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Worklaw subscribers receive a monthly newsletter containing commentary on the latest labour law cases and trends. This newsletter contains an article on 'When is a restraint of trade agreement unreasonable?', and discusses two new LAC judgments on this topic. We also discuss three other new LAC judgments, which include two quite controversial decisions: The first case rules on when a political party will be held responsible for the actions of one of its officials. The second case revises the accepted law on agency shop agreements. The third case considers a claim for constructive dismissal based on psychiatric ill health.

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When is a political party responsible for the acts of an official?

'Ostensible authority' describes an agent's power to act on behalf of a principal. In Economic Freedom Fighters v Brightstone Trading 3 CC t/a Gordon Road Spar and Others - (JA129/2021) [2023] ZALAC 21 (17 August 2023) Spar claimed that an EFF branch official, in threatening to close the store over a demand to reinstate an employee, had ostensible authority to act on behalf of the EFF. The Labour Court granted Spar an interdict restraining the EFF from engaging in unlawful action which disrupted Spar's business operations, plus a costs order against the EFF.

On appeal the Labour Appeal Court disagreed and overturned the Labour Court interdict and costs order. The LAC said, based on the facts of this case, that the key requirements for ostensible authority had not been met. The LAC found that the EFF was not liable for the conduct of its branch official.

The LAC judgment sets out the key principles that have to be established to hold a principal liable for the actions of its agent, on the basis of ostensible authority.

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When is an agency shop fee unfair?

Section 25 of the LRA allows a majority union and an employer to agree an agency shop agreement that is enforceable against employees who are not members of that union. In Association of Mineworkers and Construction Union v UASA (Formerly named United Association of South Africa) and Others (DA13/2022) [2023] ZALAC 16 (17 August 2023) the Labour Court enforced an agency shop agreement against a minority union that was party to the bargaining council in question.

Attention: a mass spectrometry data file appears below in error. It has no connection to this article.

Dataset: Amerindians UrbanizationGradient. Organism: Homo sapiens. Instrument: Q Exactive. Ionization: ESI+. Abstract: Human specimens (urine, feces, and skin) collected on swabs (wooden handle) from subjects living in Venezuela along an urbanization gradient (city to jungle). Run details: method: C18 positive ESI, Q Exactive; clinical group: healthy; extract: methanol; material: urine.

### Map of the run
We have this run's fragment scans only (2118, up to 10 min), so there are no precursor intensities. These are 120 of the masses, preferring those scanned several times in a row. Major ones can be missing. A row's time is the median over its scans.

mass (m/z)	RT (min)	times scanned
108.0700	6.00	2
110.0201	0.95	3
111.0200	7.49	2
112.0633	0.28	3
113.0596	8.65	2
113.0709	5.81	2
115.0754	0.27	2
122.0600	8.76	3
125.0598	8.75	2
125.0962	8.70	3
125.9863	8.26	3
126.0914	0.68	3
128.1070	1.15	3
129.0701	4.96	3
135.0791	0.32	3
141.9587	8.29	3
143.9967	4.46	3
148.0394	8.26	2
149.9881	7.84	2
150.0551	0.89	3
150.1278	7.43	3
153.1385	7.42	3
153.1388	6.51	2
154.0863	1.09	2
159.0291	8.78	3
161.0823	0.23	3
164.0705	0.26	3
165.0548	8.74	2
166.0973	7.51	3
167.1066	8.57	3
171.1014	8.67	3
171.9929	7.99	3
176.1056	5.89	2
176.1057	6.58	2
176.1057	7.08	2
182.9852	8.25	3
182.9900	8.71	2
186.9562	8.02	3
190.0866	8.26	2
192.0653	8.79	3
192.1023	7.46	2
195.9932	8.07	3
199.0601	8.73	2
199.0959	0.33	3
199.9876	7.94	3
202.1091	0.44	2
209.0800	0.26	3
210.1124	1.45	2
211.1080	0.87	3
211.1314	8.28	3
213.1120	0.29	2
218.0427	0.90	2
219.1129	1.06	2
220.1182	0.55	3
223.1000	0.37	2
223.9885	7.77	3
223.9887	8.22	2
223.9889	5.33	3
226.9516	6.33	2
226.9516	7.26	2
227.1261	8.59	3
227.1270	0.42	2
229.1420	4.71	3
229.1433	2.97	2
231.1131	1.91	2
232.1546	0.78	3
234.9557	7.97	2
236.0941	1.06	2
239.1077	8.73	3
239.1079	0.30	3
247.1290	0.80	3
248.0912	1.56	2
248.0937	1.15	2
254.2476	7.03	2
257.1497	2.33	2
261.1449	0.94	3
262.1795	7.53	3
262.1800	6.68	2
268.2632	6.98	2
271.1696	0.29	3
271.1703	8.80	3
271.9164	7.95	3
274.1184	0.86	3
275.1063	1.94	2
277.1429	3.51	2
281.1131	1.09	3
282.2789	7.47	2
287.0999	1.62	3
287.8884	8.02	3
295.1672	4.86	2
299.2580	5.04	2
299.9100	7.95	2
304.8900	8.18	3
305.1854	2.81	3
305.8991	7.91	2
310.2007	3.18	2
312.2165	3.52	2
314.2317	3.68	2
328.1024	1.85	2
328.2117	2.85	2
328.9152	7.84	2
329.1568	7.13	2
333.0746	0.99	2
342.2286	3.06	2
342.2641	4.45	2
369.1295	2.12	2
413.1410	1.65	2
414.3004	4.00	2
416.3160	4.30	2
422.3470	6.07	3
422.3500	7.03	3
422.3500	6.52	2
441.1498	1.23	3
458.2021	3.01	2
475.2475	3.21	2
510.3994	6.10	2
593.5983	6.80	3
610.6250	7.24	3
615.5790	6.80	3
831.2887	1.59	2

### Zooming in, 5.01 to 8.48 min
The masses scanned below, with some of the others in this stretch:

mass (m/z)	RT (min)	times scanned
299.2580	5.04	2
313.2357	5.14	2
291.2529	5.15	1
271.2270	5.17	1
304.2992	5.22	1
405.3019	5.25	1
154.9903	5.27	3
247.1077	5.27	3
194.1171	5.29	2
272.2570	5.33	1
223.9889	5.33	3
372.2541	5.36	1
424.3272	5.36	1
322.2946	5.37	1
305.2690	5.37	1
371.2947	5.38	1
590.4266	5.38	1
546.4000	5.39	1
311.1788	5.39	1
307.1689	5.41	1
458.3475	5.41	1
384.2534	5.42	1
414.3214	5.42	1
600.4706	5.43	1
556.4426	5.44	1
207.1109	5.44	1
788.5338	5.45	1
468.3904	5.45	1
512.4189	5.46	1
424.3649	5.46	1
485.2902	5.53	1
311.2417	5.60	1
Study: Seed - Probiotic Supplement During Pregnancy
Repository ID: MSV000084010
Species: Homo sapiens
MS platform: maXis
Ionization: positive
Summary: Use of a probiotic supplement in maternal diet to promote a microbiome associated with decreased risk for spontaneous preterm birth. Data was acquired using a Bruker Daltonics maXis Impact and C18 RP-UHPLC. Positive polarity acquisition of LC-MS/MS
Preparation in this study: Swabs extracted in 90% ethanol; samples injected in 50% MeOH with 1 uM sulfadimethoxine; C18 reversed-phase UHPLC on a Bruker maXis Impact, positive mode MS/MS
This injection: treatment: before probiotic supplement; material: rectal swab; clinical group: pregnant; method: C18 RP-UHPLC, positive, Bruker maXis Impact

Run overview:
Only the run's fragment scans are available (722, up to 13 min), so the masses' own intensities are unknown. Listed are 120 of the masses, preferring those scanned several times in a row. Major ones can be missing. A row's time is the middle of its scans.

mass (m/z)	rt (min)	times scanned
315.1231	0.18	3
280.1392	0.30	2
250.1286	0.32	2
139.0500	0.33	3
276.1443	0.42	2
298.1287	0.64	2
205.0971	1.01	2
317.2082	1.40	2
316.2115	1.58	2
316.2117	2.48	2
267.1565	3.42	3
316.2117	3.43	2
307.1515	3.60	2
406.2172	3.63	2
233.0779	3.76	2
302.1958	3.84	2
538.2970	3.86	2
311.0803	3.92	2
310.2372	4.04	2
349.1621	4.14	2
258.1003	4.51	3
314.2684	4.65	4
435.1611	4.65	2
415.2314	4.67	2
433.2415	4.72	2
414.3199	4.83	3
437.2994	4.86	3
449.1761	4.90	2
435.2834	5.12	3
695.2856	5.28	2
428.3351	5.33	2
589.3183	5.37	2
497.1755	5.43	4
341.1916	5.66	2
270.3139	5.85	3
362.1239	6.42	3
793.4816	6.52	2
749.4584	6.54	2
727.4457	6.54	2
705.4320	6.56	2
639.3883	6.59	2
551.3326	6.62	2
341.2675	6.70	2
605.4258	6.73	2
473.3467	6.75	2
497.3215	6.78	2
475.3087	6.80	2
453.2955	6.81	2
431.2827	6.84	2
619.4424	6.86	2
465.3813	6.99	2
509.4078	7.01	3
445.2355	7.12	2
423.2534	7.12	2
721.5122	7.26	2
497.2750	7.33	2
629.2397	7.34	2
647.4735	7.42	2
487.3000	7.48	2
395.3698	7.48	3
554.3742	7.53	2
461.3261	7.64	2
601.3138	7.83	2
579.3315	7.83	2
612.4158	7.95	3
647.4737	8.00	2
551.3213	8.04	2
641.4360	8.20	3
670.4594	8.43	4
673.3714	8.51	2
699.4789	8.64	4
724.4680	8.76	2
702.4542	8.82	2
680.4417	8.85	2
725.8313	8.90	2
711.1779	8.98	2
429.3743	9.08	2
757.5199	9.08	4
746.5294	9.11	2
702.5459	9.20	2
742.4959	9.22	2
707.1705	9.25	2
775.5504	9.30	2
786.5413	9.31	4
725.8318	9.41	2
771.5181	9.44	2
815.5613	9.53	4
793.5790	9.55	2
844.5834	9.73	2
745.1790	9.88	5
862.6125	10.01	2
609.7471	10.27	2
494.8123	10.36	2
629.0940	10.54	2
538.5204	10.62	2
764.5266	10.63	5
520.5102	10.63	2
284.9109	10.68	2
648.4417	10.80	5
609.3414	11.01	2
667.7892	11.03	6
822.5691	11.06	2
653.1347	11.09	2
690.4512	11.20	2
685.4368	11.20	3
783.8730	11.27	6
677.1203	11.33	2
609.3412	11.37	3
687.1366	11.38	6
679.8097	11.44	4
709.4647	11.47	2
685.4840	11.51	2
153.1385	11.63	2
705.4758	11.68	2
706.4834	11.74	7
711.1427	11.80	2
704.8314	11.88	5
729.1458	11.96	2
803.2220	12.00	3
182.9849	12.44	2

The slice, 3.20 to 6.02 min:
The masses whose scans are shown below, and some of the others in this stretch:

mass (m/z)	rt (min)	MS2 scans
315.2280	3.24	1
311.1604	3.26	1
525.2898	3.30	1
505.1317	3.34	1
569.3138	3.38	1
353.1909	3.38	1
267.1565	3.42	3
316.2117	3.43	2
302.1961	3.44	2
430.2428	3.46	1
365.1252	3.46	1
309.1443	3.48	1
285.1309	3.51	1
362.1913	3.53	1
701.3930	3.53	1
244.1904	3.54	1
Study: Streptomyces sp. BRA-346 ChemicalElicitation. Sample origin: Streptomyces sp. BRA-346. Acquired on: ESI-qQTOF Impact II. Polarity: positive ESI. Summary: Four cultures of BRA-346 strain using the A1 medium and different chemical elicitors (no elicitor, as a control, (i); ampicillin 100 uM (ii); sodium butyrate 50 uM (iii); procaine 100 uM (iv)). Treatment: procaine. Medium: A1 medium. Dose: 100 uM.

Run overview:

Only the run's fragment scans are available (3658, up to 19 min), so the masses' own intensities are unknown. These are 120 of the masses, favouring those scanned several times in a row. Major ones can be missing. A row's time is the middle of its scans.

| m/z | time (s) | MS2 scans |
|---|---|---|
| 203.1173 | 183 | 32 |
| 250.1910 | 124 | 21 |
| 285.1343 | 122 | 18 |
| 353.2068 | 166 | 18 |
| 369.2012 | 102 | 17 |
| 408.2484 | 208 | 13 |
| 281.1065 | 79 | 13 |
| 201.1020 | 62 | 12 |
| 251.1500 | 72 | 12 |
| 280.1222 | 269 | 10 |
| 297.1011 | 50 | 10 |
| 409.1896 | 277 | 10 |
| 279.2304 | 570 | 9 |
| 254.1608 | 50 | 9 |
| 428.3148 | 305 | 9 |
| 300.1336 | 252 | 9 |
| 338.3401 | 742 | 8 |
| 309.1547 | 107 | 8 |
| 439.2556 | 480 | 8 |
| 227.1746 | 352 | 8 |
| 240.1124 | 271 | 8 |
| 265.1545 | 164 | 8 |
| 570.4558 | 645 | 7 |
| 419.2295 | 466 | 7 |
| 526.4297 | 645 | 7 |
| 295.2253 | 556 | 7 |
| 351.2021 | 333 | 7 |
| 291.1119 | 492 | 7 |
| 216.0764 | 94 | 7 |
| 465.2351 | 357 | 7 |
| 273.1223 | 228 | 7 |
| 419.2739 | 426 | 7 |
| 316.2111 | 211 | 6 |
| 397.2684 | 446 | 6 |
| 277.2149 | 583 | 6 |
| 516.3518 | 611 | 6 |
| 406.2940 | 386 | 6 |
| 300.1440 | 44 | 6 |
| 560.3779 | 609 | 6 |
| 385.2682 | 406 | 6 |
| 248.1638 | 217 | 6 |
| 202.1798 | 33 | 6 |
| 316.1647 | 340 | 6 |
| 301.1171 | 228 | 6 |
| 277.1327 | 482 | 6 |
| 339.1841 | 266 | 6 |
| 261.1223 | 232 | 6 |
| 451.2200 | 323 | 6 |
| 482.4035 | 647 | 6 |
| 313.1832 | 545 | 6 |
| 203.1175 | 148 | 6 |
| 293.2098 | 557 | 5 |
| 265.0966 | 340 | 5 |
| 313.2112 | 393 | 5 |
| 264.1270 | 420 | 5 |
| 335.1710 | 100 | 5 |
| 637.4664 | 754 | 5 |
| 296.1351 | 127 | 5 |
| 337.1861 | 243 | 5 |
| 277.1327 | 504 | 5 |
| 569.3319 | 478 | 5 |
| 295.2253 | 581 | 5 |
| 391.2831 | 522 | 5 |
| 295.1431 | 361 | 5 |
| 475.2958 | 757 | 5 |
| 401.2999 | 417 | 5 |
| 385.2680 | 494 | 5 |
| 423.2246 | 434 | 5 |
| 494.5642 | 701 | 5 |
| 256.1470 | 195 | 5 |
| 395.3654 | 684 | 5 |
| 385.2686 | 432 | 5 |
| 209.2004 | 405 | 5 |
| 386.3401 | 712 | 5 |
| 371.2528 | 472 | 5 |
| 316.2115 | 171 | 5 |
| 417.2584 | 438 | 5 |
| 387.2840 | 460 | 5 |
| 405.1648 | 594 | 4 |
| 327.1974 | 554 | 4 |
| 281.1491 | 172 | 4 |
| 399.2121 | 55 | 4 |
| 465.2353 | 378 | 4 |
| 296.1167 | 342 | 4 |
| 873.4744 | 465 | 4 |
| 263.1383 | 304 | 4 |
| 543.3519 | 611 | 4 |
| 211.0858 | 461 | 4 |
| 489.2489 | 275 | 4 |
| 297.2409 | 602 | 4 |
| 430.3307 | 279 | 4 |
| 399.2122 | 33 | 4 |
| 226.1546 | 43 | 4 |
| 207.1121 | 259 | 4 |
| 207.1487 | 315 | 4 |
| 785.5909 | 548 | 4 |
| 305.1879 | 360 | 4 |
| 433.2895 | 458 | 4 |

The Labour Court judgment was overturned on appeal by the Labour Appeal Court. The LAC said that an agency fee in terms of s 25 is paid because the minority union's members receive a service from the majority union(s). But when no service is rendered or it is rendered by the minority union itself, there is no justification for the majority union to receive agency fees from the minority union's members.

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Constructive dismissal based on psychiatric ill health

In Sanlam Life Insurance Limited v Mogomatsi and Others (CA12/2022) [2023] ZALAC 15 (17 August 2023) the employee claimed he suffered psychiatric ill health and that the employer's failure to consider an incapacity/ill health process rather than a disciplinary process in the run up to his resignation led to the employment relationship becoming intolerable. On this basis he claimed constructive dismissal. The employer said it was unaware of his psychiatric ill health at the time of his resignation.

The Labour Court found that he had been constructively dismissed and awarded him four month's salary as compensation. This judgment was taken on appeal to the Labour Appeal Court. The LAC overturned the LC decision, saying that for claims of constructive dismissal based on an employee's psychiatric ill health, the employer must have been aware of the employee's ill health.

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ARTICLE: : When is a restraint of trade agreement unreasonable?

by Prof Alan Rycroft

A restraint of trade agreement, usually part of a contract of employment, is an undertaking by the employee not to compete with the employer after leaving the job. If an ex-employee spreads trade secrets, client lists, business methods, and so on, a employer's profitability and reputation can be threatened.

Because restraint of trade agreements usually limit where an ex-employee can work and place a time limit for not working in the same industry as the employer, two competing principles have to be reconciled. The first principle is that parties should comply with their contractual obligations (referred to by the Latin maxim 'pacta servanda sunt' - agreements must be complied with). The second principle is contained in Section 22 of the Constitution, which guarantees that every citizen has the right to choose his or her trade or occupation or profession freely.

In his article Prof Rycroft discusses two recent Labour Appeal Court decisions - Beedle v Slo-Jo Innovations Hub (Pty) Ltd (JA21/23) [2023] ZALAC 24 (17 August 2023) and Sadan and Another v Workforce Staffing (Pty) Ltd (JA38/23; JA39/23) [2023] ZALAC 23 (17 August 2023) - that wrestle with reconciling these two competing principles.

Read more (note - only available to Worklaw subscribers)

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Bruce Robertson
October 2023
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